Nicoletta Batini, Ian Parry, and Mr. Philippe Wingender
Denmark has a highly ambitious goal of reducing greenhouse gas emissions 70 percent below 1990 levels by 2030. While there is general agreement that carbon pricing should be the centerpiece of Denmark’s mitigation strategy, pricing needs to be effective, address equity and leakage concerns, and be reinforced by additional measures at the sectoral level. The strategy Denmark develops can be a good prototype for others to follow. This paper discusses mechanisms to scale up domestic carbon pricing, compensate households, and possibly combine pricing with a border carbon adjustment. It also recommends the use of revenue-neutral feebate schemes to strengthen mitigation incentives, particularly for transportation and agriculture, fisheries and forestry, though these schemes could also be applied more widely.
We identify key factors, from large set of potential determinants, that explain the variation in export diversification across countries and over time using Bayesian Model Averaging (BMA), which addresses model uncertainty and ranks factors in order of importance vis-a-vis their explanatory power. Our analysis suggests, in order to diversify, policy makers should prioritize human capital accumulation and reduce barriers to trade. Other policy areas include improving quality of institutions and developing the financial sector. For commodity exporters reducing barriers to trade is the most important driver of diversification, followed by improving education outcomes at the secondary level and
financial sector development.
France is the top agricultural producer in the European Union (EU), and agriculture plays a prominent role in the country’s foreign trade and intermediate exchanges. Reflecting production volumes and methods, the sector, however, also generates significant negative environmental and public health externalities. Recent model simulations show that a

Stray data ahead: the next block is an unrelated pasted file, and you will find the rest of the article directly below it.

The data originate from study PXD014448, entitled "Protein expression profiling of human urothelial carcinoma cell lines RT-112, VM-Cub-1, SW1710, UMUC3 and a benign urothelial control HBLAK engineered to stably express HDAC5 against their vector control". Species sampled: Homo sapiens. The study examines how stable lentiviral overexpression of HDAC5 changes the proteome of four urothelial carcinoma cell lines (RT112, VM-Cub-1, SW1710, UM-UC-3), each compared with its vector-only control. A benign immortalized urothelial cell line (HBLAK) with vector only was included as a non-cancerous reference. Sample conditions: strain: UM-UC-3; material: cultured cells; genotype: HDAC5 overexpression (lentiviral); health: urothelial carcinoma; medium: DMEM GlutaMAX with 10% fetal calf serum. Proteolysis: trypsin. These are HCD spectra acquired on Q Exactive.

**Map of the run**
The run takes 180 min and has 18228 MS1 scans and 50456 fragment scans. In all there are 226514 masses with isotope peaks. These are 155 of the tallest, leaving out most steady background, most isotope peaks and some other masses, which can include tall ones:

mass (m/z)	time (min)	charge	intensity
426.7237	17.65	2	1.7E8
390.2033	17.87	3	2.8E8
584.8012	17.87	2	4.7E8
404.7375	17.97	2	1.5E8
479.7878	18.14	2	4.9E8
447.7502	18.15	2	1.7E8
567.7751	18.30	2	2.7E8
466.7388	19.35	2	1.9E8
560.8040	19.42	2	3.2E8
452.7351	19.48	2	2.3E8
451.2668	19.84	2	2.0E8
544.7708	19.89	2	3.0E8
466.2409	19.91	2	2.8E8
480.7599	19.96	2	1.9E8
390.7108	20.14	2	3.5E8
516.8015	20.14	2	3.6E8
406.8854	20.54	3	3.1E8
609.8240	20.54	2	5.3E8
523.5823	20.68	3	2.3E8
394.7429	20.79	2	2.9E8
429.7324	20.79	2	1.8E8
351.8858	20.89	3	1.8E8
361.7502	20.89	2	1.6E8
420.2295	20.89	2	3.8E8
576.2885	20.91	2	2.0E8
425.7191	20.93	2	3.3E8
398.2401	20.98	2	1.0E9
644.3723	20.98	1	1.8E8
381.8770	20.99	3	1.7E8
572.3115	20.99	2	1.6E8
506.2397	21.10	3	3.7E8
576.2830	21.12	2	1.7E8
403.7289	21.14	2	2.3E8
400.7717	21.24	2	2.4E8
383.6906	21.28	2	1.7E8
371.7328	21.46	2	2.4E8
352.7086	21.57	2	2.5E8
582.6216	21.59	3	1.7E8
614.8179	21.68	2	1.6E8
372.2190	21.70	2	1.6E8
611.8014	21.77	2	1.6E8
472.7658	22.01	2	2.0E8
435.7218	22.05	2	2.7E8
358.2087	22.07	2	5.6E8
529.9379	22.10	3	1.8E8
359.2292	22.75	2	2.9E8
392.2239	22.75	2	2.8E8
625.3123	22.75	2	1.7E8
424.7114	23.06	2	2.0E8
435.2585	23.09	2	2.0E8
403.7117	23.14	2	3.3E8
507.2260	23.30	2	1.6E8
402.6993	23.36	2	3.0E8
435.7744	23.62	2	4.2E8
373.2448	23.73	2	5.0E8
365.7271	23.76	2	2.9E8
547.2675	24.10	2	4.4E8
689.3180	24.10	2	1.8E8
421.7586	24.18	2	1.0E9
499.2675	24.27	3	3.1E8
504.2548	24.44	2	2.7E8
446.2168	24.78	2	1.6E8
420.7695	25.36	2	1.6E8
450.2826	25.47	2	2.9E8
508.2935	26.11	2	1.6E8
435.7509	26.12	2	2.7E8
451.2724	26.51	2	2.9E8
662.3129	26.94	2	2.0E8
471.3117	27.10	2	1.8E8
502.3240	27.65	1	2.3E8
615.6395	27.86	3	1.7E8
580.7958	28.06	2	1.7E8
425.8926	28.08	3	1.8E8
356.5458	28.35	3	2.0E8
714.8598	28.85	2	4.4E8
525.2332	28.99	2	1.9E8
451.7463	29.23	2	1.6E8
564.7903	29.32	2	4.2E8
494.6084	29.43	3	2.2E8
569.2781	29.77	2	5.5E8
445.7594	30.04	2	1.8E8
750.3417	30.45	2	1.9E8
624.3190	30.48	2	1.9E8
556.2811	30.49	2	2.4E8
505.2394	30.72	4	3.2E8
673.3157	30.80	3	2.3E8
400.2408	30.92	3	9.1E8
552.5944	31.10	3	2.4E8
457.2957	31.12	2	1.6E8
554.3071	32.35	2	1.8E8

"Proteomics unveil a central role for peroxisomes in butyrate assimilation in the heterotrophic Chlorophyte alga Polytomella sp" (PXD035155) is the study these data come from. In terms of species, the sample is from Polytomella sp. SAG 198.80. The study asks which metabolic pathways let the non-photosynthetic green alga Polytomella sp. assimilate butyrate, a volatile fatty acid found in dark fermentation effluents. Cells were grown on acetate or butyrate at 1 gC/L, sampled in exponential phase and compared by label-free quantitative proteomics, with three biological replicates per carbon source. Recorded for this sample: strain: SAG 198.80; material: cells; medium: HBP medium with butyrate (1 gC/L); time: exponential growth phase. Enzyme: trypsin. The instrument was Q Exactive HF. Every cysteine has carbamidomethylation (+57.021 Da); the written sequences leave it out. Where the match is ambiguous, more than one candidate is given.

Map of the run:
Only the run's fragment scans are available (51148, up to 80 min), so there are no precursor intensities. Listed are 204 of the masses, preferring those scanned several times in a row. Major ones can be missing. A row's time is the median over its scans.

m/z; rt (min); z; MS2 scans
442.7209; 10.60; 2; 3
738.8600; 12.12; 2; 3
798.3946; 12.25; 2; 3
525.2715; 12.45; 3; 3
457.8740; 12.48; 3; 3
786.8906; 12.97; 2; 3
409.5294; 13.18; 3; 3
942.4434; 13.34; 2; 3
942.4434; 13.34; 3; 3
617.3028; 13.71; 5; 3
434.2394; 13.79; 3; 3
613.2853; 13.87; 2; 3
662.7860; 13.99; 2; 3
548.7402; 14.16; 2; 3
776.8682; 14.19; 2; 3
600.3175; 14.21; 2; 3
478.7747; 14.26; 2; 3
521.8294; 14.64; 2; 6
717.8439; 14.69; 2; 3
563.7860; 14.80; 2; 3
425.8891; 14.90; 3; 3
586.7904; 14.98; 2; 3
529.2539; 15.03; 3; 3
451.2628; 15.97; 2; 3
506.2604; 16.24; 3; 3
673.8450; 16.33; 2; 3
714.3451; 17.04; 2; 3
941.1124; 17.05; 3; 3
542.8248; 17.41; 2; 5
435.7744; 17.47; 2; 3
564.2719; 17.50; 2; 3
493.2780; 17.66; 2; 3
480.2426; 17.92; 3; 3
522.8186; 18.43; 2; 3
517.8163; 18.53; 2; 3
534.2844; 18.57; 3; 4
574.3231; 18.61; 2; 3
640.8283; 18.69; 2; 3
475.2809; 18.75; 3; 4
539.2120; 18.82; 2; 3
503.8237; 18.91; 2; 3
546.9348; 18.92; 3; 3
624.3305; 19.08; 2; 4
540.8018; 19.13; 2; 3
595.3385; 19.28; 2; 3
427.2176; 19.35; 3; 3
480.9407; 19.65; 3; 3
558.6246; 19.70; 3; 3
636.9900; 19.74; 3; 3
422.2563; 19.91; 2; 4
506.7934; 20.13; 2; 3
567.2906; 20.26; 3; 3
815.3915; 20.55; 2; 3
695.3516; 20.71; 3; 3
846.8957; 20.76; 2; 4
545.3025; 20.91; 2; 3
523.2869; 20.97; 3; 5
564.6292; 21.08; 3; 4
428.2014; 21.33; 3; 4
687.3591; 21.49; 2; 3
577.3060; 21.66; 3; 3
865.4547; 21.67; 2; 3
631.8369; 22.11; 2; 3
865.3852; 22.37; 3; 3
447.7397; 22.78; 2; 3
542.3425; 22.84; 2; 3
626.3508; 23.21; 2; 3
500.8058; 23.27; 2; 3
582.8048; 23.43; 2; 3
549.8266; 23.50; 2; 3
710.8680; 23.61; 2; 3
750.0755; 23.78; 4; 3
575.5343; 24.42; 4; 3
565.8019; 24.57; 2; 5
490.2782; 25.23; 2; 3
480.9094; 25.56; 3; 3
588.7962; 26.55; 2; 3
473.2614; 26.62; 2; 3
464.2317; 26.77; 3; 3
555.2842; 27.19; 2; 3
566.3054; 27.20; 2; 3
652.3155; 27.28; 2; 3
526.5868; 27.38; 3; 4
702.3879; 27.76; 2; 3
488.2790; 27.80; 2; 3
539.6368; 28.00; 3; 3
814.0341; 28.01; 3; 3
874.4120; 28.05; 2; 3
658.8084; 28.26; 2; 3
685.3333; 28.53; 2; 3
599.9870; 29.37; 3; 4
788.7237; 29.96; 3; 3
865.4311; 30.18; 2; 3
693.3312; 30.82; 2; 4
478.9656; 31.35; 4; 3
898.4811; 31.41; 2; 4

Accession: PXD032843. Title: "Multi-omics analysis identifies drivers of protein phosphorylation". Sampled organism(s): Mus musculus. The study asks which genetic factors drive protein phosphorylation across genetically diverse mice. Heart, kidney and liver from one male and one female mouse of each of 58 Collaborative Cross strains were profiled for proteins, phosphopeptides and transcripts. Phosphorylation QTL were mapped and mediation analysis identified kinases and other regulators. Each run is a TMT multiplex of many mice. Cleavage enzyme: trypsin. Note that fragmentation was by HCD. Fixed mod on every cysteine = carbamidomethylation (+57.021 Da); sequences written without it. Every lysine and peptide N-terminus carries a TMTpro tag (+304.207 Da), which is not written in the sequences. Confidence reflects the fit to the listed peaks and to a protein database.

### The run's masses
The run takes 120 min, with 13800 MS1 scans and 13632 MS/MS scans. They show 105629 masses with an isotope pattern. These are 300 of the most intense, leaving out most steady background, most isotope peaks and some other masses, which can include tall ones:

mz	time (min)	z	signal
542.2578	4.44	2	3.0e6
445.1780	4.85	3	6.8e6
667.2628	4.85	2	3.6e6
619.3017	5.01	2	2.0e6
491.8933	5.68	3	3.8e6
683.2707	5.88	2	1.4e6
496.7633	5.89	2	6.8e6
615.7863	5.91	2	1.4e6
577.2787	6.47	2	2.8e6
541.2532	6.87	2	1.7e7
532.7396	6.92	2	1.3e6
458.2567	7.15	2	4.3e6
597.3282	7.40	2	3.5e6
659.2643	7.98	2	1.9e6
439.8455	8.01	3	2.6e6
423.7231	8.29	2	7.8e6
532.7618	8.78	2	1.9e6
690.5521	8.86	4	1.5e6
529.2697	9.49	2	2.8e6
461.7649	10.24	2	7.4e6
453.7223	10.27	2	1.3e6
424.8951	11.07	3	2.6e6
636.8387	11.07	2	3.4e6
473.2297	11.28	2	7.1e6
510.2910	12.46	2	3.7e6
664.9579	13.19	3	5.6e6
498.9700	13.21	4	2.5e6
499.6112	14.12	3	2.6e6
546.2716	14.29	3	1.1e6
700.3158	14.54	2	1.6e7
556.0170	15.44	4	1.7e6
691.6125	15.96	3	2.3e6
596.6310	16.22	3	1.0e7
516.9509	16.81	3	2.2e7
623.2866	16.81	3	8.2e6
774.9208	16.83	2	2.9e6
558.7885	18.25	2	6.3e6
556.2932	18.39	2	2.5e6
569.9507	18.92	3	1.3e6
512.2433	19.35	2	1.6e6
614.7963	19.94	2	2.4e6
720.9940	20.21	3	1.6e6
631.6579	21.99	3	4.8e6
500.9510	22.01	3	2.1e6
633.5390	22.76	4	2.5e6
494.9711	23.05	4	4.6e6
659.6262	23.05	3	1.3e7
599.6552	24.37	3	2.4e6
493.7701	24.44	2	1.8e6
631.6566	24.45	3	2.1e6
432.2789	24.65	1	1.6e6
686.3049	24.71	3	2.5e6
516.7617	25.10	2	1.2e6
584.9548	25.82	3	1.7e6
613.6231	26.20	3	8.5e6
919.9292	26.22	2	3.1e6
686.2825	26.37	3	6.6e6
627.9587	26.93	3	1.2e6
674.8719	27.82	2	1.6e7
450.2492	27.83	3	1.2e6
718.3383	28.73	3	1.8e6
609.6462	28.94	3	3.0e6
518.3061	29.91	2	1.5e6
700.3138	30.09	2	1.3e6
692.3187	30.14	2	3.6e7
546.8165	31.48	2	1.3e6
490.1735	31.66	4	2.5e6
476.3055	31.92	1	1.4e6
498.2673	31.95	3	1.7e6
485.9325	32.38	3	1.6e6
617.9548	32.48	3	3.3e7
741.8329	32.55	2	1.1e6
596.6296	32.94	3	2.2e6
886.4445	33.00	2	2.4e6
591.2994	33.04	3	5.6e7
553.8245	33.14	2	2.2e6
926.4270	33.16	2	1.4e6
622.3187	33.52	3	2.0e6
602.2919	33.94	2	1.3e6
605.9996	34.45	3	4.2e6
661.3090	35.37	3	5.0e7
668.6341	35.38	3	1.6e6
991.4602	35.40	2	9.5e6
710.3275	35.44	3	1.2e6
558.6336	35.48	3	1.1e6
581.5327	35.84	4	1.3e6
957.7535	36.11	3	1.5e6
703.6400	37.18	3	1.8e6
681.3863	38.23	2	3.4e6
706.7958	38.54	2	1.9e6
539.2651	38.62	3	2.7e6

well-designed shift in production and consumption to make the former sustainable and align the latter with recommended values can curb these considerably and generate large macroeconomic gains. I propose a policy toolkit in line with the government’s existing sectoral policies that can support this transition.
This issue of the IMF Research Bulletin features recommended readings from IMF Publications and an update on recent IMF Working Papers and IMF Staff Discussion Notes. It also includes a special announcement welcoming Linda Tesar (University of Michigan) as the new editor of “IMF Economic Review.” The Q&A section explores “Seven Questions on China-Africa Relations” (Luiz Almeida, Wenjie Chen, and Oral Williams). The Research Summaries surveys “Income Polarization in the United States” (Ali Alichi, Kory Kantenga, and Juan Sole); and “The Future Wealth of Nations: World Trade in Services” (Prakash Loungani, Saurabh Mishra, Chris Papageorgiou, and Ke Wang).
This Selected Issues paper discusses initiatives to promote export diversification and growth in Liberia. Liberia's exports have been very concentrated in the past, but some progress in export diversification has been made in recent years, mostly in the enclave sectors. The government has launched the Liberia Agricultural Transformation Agenda (LATA) to support diversification and transformation. LATA strives to build up the agricultural sector as well as adopt a supportive industrial policy. Improving business climate and external competitiveness could play an important role in increasing export diversification in Liberia. Efficiency could also be increased through better access to markets and technology, cheaper imported inputs, as well as more competition with imports.